Tasha Boyer: Experience as a Thai-American Second Generation in Washington
I have immense gratitude for the Royal Thai Embassy and the U.S.-Asia Institute for collaborating to create the TANIP program that made last summer possible. It was an unforgettable experience that Rachel, Ginger, and I will cherish for the rest of our lives.
My name is Tasha Boyer and I’m from Chugiak, Alaska. I’m a candidate for a B.S. in Psychology at Yale University. I applied for the TANIP program to reinvigorate my interest in the policymaking process and engage with other second generation Thai-Americans. Most importantly, I hoped for an opportunity to befriend other second-generation Thai Americans, an opportunity I didn’t really have growing up in my small Alaskan town where other Thais were few and far-between.
However, as this summer approached, I worried that my experience here would again be that of an outsider. I didn’t grow up speaking Thai, but Spanish. I only started learning Thai last summer, living with my mother’s family outside of Bangkok. I can understand the language to a degree, but I find conversation to be intimidating. Given these reasons, I worried that I was in no position to provide a Thai perspective.
However, I couldn’t have been more mistaken. Never have I ever met people who I felt I could relate to as much as my partners-in-crime, Ginger and Rachel. I feel lucky to have shared my summer with these two intelligent, capable, and resilient women who coincidentally happen to also be biracial, female, luk kreung, Thai-Americans. Throughout our time together, the three of us have had many chances to talk about our backgrounds and the intersectionality of our shared identities. TANIP has been an indelible experience made even brighter thanks to my two fellow participants.
During our first week, we had the pleasure of meeting face-to-face with some of the most influential people in Washington. These individuals represented organizations and corporations such as the Environmental Protection Agency, the American Refugee Committee, the U.S. Chamber of Commerce, the U.S. State Department, and more. These introductions were a fantastic way for the TANIP interns to see what life could look like in both the private and public sectors.
In many of these meetings, we discussed U.S.-Thailand relations and how even our conversations alone served to strengthen the relationship between the two countries. I also learned that there is no single trajectory one needs to take after graduating from college. Each person we met had a different pathway that led them to where they are today, which was reassuring as a rising senior with no clue about her future plans.
Though I have worked in D.C. before for Senator Lisa Murkowski from Alaska, this was my first experience working on the House side of Congress. From the start of my internship in Rep. Bob Brady’s congressional office, staffers entrusted me with responsibilities such as attending briefings and writing memos, researching policy, giving Capitol tours, engaging with constituents, and crafting tweets and Facebook posts. One day, Congressman Brady even called me to his office to ask for my input on a bill dealing with salmon habitats, as he knew it would affect me in Alaska. I felt privileged to have had to the ability to do such important work and felt as though my contributions were valued by staffers and the congressman in my office.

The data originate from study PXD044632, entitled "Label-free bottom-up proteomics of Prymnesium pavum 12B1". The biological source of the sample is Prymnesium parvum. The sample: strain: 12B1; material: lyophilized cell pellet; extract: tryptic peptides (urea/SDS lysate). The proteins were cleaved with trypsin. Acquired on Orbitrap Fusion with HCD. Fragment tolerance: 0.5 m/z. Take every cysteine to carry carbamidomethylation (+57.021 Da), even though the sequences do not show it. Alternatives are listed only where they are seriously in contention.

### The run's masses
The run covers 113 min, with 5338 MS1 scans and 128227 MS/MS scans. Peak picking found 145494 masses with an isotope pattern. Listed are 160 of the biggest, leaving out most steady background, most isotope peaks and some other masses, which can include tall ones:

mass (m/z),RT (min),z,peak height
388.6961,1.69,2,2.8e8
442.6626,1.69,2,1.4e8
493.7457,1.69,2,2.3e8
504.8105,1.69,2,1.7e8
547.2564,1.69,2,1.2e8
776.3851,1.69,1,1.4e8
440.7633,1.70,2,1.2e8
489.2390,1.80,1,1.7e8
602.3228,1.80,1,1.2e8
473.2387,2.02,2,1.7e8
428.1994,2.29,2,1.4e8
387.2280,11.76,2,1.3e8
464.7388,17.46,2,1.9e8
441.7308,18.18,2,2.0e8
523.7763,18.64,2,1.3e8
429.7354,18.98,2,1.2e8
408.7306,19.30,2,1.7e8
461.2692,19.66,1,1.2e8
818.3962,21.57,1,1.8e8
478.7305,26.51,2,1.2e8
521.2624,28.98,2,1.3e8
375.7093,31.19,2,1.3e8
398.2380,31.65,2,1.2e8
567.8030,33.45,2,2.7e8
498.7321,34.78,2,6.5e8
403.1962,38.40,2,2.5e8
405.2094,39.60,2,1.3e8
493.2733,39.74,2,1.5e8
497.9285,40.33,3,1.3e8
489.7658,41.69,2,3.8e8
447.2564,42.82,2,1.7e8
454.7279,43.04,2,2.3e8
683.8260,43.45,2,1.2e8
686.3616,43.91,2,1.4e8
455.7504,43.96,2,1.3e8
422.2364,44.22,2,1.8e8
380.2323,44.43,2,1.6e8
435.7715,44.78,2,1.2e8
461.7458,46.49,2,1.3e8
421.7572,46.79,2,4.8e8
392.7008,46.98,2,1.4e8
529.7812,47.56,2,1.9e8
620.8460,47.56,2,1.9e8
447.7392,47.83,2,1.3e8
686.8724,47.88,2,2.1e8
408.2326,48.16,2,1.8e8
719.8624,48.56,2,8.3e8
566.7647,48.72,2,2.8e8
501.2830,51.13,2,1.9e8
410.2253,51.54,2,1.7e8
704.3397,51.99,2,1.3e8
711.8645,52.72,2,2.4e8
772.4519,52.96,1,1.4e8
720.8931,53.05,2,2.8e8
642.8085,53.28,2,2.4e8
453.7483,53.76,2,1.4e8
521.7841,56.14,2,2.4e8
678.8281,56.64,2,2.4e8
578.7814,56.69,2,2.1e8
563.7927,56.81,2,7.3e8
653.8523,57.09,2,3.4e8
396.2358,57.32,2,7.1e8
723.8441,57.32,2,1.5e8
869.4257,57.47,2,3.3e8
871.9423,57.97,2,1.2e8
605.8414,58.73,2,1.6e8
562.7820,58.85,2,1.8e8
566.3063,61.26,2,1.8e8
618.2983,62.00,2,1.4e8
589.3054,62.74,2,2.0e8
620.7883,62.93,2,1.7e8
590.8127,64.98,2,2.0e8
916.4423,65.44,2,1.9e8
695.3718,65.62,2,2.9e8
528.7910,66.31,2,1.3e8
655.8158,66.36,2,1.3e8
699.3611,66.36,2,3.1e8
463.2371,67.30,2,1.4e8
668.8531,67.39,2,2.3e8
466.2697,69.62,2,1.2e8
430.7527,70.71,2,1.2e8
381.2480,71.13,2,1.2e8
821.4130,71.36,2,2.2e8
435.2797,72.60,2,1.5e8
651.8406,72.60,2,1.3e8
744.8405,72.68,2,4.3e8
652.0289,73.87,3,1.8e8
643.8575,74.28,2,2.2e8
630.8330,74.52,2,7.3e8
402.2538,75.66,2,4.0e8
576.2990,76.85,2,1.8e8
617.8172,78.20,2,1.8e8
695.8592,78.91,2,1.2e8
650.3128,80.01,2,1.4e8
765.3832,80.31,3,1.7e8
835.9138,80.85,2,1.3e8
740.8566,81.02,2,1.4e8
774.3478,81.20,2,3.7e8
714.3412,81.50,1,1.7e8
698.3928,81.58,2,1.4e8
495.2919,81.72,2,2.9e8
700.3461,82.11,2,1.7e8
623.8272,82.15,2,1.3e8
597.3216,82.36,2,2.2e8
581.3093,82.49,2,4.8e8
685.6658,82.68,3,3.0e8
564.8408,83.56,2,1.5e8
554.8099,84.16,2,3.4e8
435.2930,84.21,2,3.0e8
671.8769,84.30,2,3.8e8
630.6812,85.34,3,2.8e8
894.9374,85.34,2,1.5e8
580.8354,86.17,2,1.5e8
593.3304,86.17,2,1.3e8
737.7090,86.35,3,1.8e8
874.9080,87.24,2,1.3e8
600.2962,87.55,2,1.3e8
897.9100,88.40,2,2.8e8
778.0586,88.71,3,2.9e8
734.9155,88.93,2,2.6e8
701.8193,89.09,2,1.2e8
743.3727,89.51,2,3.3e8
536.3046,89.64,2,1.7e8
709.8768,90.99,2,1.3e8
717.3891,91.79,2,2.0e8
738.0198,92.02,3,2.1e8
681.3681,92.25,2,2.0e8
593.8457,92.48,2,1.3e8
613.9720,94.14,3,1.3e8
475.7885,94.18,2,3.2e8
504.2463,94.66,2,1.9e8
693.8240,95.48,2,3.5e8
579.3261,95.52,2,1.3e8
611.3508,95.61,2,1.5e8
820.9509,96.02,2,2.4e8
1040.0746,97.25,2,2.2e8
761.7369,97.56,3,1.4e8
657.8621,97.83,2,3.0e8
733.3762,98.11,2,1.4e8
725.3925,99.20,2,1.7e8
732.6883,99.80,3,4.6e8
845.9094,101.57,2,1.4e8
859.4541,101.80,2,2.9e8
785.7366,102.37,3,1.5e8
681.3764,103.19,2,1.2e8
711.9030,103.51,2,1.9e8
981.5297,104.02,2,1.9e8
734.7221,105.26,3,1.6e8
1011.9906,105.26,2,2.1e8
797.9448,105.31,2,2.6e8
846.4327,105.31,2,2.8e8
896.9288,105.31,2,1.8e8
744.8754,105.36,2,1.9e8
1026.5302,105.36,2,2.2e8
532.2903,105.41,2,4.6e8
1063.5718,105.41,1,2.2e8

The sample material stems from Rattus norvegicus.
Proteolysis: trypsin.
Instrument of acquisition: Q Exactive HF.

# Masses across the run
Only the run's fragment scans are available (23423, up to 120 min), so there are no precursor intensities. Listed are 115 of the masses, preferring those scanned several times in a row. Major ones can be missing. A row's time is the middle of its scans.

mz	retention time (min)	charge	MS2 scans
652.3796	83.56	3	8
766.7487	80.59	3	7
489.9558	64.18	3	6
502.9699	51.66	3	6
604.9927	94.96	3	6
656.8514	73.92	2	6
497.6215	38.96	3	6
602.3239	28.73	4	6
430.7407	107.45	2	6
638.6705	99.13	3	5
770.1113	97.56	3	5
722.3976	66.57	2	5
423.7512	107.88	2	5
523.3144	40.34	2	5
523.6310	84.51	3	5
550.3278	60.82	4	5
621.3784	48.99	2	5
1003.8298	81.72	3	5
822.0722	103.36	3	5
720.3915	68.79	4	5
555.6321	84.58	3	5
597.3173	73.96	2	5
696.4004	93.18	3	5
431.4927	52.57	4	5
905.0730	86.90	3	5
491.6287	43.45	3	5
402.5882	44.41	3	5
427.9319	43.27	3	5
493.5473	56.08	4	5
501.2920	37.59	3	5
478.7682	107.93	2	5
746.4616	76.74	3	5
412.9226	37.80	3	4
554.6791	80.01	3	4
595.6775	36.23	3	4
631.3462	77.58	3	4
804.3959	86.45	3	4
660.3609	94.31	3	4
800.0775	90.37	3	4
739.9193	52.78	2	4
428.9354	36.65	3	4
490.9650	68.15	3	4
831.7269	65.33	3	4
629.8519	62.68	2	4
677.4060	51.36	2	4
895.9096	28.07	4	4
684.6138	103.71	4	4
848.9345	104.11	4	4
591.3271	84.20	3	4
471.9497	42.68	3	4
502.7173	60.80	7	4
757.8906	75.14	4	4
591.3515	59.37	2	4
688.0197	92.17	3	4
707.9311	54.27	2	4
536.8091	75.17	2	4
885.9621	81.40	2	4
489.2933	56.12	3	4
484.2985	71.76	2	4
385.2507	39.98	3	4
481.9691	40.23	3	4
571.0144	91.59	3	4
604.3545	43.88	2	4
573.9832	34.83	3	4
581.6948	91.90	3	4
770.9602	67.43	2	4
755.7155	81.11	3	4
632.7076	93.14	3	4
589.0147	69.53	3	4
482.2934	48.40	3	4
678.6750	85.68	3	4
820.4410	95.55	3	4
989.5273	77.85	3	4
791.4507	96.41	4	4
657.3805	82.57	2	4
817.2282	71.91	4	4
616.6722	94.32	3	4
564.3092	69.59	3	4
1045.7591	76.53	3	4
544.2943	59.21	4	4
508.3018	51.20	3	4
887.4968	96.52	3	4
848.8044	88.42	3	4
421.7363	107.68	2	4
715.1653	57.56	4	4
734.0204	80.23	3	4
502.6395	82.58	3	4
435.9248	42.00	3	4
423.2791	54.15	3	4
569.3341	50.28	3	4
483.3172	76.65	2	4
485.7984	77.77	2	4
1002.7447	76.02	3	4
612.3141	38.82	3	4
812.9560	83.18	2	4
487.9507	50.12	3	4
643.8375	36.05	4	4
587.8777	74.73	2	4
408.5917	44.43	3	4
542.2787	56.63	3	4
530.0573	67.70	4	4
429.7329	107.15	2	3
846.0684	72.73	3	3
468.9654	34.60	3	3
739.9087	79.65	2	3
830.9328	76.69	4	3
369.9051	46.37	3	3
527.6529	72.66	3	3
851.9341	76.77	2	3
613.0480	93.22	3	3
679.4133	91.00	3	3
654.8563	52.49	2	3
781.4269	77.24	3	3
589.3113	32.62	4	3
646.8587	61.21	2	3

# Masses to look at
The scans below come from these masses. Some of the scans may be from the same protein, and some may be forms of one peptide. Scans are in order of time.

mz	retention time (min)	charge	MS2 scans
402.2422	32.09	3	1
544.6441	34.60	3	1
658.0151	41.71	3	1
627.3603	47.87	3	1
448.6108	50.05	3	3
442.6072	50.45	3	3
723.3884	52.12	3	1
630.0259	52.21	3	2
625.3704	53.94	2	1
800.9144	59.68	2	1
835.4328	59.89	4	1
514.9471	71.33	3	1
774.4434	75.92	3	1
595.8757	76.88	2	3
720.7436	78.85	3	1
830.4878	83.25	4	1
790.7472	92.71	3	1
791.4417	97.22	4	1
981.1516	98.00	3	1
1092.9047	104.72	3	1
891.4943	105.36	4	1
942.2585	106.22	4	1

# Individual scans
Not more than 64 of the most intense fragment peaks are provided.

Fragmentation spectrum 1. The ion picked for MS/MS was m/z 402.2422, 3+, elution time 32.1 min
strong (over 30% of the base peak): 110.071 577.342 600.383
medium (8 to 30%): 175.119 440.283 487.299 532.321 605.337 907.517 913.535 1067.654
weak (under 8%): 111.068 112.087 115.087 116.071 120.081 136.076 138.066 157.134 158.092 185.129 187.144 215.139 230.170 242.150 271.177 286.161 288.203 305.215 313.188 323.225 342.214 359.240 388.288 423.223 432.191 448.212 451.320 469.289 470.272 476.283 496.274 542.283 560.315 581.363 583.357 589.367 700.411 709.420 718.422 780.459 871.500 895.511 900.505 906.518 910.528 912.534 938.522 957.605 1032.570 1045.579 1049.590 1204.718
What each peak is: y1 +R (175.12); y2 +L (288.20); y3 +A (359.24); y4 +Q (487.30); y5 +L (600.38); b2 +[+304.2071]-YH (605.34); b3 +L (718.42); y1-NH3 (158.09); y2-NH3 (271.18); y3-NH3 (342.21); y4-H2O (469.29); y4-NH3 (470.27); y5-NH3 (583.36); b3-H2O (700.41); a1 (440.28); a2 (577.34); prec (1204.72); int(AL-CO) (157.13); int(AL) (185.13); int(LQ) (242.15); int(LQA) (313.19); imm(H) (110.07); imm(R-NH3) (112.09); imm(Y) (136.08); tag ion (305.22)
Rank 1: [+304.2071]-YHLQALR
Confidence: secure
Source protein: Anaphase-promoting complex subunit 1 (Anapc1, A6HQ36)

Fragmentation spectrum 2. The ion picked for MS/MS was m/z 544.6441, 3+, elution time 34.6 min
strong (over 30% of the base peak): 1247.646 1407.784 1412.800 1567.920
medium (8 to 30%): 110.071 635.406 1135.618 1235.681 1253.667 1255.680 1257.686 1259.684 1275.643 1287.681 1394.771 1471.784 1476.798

Beyond the Rayburn House Office Building, I had the pleasure of attending the CAPAL, APIA Vote, and Women’s Congressional Staff Association conferences on the hill. I was honored to meet several iconic leaders such as Rep. John Lewis, Rep. Pramila Jayapal, and Senator Tammy Duckworth, who referred to the three of us as “her people, her posse, and her squad.”
During the last week of TANIP, the girls and I worked at the Royal Thai Embassy’s consular office. We shared consular duties, such as taking passport pictures, approving visas, and engaging with Thai community members. We also helped organize donations for Horton’s Kids for the King’s Birthday charity events. During my time working at with the Embassy, I was able to make my own Thai passport, which had never been possible without a consular office in Alaska. It was a great honor to work in a place most would never get to experience firsthand, but given my connection to Thailand, my time was even more memorable.
As I reflect back on my experience, I think about how special it is that I was able to be in this position. The only way for Thais to advocate for themselves is to ensure they have a seat at the table. This work further helps me understand how much room we have left to grow in advocating for our Thai brothers and sisters and how much more I hope to do to further the bilateral U.S.-Thailand relationship. I feel deeply honored and grateful to have had this opportunity this summer to be in our nation’s capital, watching the political scene unfold right in front of my eyes. Thank you to everyone who helped to make this possible and above all else, thank you to Rachel and Ginger for their endless love and friendship.